The hour of reckoning for Macron on the occasion of the kick-off of the 2nd round of the French legislative elections

It’s only been two months since French President Emmanuel Macron was re-elected in a conspiratorial victory, but he already faces another close election as a newly formed left-wing alliance coalition takes on the centrist leader.

On Sunday, thousands of people came to vote for the second and final round of legislative elections. Macron is seeking a majority to push through promised tax cuts, welfare reform and raising the retirement age. According to AFP, the participation rate was 18.99% until the afternoon.

Polls have indicated that Macron’s coalition will eventually prove to be the largest party in the next National Assembly, but may not be able to secure the 289 seats needed for a majority.

The far left is led by 70-year-old Jean-Luc Mélenchon, who clashed with the 44-year-old French president just a week ago, AFP news agency reports.

They are called NUPES, which means New Popular Ecological and Social Union.

In the first round of voting last week, Macron was disappointed after NUPES finished neck and neck with around 26%.

“The vote is extremely open, and it would be unseemly to say that things are settled one way or another,” Melenchon told reporters on Friday during a final campaign stop in Paris.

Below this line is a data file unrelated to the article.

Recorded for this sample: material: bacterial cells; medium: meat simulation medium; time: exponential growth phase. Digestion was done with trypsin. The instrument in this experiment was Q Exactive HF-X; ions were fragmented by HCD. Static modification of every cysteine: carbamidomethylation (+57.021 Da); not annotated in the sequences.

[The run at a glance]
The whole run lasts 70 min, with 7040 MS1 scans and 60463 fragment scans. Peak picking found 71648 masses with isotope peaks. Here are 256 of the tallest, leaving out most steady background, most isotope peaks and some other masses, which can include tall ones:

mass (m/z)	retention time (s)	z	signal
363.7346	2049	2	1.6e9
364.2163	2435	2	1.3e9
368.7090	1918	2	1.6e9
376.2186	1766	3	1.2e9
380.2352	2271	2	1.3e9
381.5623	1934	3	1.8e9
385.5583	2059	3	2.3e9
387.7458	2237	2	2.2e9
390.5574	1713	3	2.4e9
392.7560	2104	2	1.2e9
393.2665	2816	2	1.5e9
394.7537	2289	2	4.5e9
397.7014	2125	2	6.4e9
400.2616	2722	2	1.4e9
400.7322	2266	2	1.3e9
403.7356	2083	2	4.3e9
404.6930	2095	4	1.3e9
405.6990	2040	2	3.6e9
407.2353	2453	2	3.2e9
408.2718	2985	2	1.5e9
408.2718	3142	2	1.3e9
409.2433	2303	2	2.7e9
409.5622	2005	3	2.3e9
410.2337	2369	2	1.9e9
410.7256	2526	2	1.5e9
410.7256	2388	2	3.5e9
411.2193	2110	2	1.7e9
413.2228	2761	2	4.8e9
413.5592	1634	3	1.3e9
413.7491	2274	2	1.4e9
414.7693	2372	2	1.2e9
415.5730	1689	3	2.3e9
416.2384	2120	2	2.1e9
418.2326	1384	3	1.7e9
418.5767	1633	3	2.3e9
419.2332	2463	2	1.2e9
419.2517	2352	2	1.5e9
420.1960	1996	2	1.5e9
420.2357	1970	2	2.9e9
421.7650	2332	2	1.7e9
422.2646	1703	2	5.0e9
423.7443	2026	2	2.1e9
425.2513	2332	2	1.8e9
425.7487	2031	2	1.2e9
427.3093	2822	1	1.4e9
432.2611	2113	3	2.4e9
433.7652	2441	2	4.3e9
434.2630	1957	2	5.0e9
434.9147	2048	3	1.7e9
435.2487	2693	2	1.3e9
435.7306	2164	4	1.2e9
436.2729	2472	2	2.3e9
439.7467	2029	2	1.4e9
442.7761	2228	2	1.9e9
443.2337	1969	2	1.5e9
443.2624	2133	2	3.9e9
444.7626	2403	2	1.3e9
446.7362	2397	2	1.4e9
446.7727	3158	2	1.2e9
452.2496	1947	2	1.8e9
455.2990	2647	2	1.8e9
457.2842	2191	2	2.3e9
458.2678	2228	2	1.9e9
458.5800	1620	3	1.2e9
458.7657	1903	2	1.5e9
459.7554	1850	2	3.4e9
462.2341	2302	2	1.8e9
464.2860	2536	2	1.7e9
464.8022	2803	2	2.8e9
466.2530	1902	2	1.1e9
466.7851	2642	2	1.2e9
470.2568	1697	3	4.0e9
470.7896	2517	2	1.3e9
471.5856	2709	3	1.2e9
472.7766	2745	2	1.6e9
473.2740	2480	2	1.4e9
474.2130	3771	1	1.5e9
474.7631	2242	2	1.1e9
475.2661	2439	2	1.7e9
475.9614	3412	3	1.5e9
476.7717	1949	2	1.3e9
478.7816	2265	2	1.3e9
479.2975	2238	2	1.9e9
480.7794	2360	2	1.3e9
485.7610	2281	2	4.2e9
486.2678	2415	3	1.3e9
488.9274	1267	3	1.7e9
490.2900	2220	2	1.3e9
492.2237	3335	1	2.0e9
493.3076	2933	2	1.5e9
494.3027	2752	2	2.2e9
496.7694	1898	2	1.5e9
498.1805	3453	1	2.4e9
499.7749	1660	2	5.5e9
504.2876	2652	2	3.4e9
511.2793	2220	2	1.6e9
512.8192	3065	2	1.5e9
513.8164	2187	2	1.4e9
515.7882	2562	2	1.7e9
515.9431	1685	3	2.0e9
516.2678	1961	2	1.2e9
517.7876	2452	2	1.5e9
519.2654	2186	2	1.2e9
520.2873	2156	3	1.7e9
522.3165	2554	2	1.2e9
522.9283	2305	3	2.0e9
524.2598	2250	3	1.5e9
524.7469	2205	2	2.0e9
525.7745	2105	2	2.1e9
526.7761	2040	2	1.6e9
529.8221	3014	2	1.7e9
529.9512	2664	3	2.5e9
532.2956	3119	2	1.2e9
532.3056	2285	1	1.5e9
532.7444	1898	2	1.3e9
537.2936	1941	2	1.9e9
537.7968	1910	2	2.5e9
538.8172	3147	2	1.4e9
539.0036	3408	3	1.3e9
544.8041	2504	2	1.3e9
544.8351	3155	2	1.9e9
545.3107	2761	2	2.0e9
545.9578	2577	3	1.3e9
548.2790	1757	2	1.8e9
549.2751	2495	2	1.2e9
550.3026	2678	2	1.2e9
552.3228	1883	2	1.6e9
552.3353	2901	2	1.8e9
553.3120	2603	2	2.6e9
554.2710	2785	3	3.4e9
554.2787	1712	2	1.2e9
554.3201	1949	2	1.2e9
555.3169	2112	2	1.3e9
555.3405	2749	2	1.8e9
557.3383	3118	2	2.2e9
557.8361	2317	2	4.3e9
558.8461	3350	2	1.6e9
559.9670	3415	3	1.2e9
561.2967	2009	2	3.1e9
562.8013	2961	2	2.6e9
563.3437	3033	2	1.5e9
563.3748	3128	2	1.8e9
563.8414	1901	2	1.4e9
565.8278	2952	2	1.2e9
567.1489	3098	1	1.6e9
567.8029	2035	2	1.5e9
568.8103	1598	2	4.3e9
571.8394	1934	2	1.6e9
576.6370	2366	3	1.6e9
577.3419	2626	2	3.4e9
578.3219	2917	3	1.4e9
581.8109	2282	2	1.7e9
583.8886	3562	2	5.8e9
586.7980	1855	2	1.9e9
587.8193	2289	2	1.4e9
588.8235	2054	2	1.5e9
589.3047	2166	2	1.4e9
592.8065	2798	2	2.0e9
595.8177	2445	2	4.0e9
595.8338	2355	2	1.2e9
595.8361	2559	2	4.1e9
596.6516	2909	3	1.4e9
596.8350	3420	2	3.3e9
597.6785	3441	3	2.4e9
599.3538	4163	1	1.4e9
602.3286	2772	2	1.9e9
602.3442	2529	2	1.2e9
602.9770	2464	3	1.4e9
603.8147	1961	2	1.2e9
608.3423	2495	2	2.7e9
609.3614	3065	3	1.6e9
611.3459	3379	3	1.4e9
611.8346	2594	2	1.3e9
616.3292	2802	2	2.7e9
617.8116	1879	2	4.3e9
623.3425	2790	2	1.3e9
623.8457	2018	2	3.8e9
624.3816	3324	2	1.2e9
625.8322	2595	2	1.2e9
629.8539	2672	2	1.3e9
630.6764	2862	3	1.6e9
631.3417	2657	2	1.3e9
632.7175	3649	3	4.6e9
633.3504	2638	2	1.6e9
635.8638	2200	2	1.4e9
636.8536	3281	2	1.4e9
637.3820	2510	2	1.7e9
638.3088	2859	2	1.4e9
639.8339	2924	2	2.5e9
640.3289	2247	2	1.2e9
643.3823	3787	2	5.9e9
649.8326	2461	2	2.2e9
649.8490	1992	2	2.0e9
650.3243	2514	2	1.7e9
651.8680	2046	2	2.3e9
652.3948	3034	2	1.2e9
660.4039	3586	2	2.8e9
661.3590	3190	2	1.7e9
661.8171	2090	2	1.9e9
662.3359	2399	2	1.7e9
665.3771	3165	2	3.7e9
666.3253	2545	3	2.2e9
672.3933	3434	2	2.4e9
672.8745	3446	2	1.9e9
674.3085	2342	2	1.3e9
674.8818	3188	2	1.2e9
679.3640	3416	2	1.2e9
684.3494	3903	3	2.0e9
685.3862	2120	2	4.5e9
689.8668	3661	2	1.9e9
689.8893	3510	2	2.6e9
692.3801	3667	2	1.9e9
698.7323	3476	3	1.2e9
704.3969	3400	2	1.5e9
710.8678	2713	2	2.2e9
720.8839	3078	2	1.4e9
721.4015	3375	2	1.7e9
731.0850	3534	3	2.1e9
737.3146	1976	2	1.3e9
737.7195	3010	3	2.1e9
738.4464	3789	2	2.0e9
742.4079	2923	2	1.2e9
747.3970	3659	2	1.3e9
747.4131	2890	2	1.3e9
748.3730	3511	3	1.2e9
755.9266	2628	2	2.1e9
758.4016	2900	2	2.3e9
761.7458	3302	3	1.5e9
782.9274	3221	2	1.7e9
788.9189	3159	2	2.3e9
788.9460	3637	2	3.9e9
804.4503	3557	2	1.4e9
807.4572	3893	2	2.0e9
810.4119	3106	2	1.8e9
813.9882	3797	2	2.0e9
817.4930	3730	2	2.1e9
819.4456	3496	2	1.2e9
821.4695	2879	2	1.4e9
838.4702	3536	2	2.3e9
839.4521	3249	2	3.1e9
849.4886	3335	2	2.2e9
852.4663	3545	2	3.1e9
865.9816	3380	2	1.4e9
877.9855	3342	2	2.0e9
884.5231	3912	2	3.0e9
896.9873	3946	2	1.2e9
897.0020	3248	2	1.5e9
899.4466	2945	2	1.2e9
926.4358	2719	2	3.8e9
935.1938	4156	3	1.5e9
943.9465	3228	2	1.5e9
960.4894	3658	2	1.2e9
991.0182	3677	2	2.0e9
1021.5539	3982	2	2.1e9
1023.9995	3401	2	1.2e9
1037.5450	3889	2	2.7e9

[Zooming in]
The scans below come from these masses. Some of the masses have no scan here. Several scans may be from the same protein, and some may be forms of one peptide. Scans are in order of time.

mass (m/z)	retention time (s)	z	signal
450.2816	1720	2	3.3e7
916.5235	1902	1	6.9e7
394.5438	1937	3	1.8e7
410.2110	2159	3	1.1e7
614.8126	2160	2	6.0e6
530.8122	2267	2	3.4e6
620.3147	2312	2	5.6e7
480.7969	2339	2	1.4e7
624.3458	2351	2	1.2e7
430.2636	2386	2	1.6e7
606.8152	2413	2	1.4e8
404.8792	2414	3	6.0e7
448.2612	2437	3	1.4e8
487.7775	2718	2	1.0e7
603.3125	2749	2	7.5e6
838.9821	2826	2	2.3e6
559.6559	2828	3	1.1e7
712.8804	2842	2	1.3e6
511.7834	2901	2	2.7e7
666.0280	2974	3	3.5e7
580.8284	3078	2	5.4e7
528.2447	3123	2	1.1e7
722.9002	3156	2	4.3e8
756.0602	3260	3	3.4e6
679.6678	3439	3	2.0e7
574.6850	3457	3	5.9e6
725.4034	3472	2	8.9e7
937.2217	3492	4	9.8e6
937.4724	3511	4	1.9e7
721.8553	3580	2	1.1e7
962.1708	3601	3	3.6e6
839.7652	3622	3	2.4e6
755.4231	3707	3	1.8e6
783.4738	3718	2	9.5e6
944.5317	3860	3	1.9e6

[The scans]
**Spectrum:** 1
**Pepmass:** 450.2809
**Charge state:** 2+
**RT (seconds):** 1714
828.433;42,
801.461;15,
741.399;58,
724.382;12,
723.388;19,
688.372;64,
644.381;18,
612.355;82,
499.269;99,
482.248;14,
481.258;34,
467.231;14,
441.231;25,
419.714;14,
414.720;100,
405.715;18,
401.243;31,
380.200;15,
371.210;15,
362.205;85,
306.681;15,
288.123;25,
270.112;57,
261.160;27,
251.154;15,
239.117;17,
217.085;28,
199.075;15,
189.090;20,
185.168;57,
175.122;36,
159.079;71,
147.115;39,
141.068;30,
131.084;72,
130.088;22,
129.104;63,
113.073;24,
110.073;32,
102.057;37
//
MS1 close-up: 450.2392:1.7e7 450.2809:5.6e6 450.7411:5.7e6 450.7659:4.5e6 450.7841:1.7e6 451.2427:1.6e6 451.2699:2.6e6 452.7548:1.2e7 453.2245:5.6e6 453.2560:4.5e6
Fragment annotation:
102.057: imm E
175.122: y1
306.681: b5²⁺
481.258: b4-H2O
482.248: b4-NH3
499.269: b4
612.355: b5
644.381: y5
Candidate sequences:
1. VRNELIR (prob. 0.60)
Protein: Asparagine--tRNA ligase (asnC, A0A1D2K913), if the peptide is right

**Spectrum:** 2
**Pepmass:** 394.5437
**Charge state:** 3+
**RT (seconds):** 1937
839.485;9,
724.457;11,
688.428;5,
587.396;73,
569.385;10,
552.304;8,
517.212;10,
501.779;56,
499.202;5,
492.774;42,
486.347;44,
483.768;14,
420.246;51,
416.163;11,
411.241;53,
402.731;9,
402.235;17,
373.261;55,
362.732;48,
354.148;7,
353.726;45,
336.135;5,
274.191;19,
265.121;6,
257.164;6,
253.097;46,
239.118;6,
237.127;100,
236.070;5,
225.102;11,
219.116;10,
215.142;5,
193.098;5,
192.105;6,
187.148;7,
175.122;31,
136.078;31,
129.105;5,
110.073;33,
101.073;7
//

The centrist Macron alliance, Together, depicts them as a “marriage of convenience” between communists, socialists, far-left melenchonists and greens.

Read also | Why the French legislative elections are important for Macron

Far-right leader Marine Le Pen, who lost to Macron in the presidential elections, is also eyeing big gains for her National Rally party, which had just eight seats in the outgoing parliament.

Sunday’s vote is almost entirely comprised of second-round duels between two candidates, and nearly half involve the two major alliances.

Several Macron government ministers are fighting to keep their seats and keep their jobs, and two of the toughest fights involve Europe Minister Clément Beaune and Green Transition Minister Amélie de Montchalin.

(With agency contributions)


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Post expires at 11:26am on Wednesday June 29th, 2022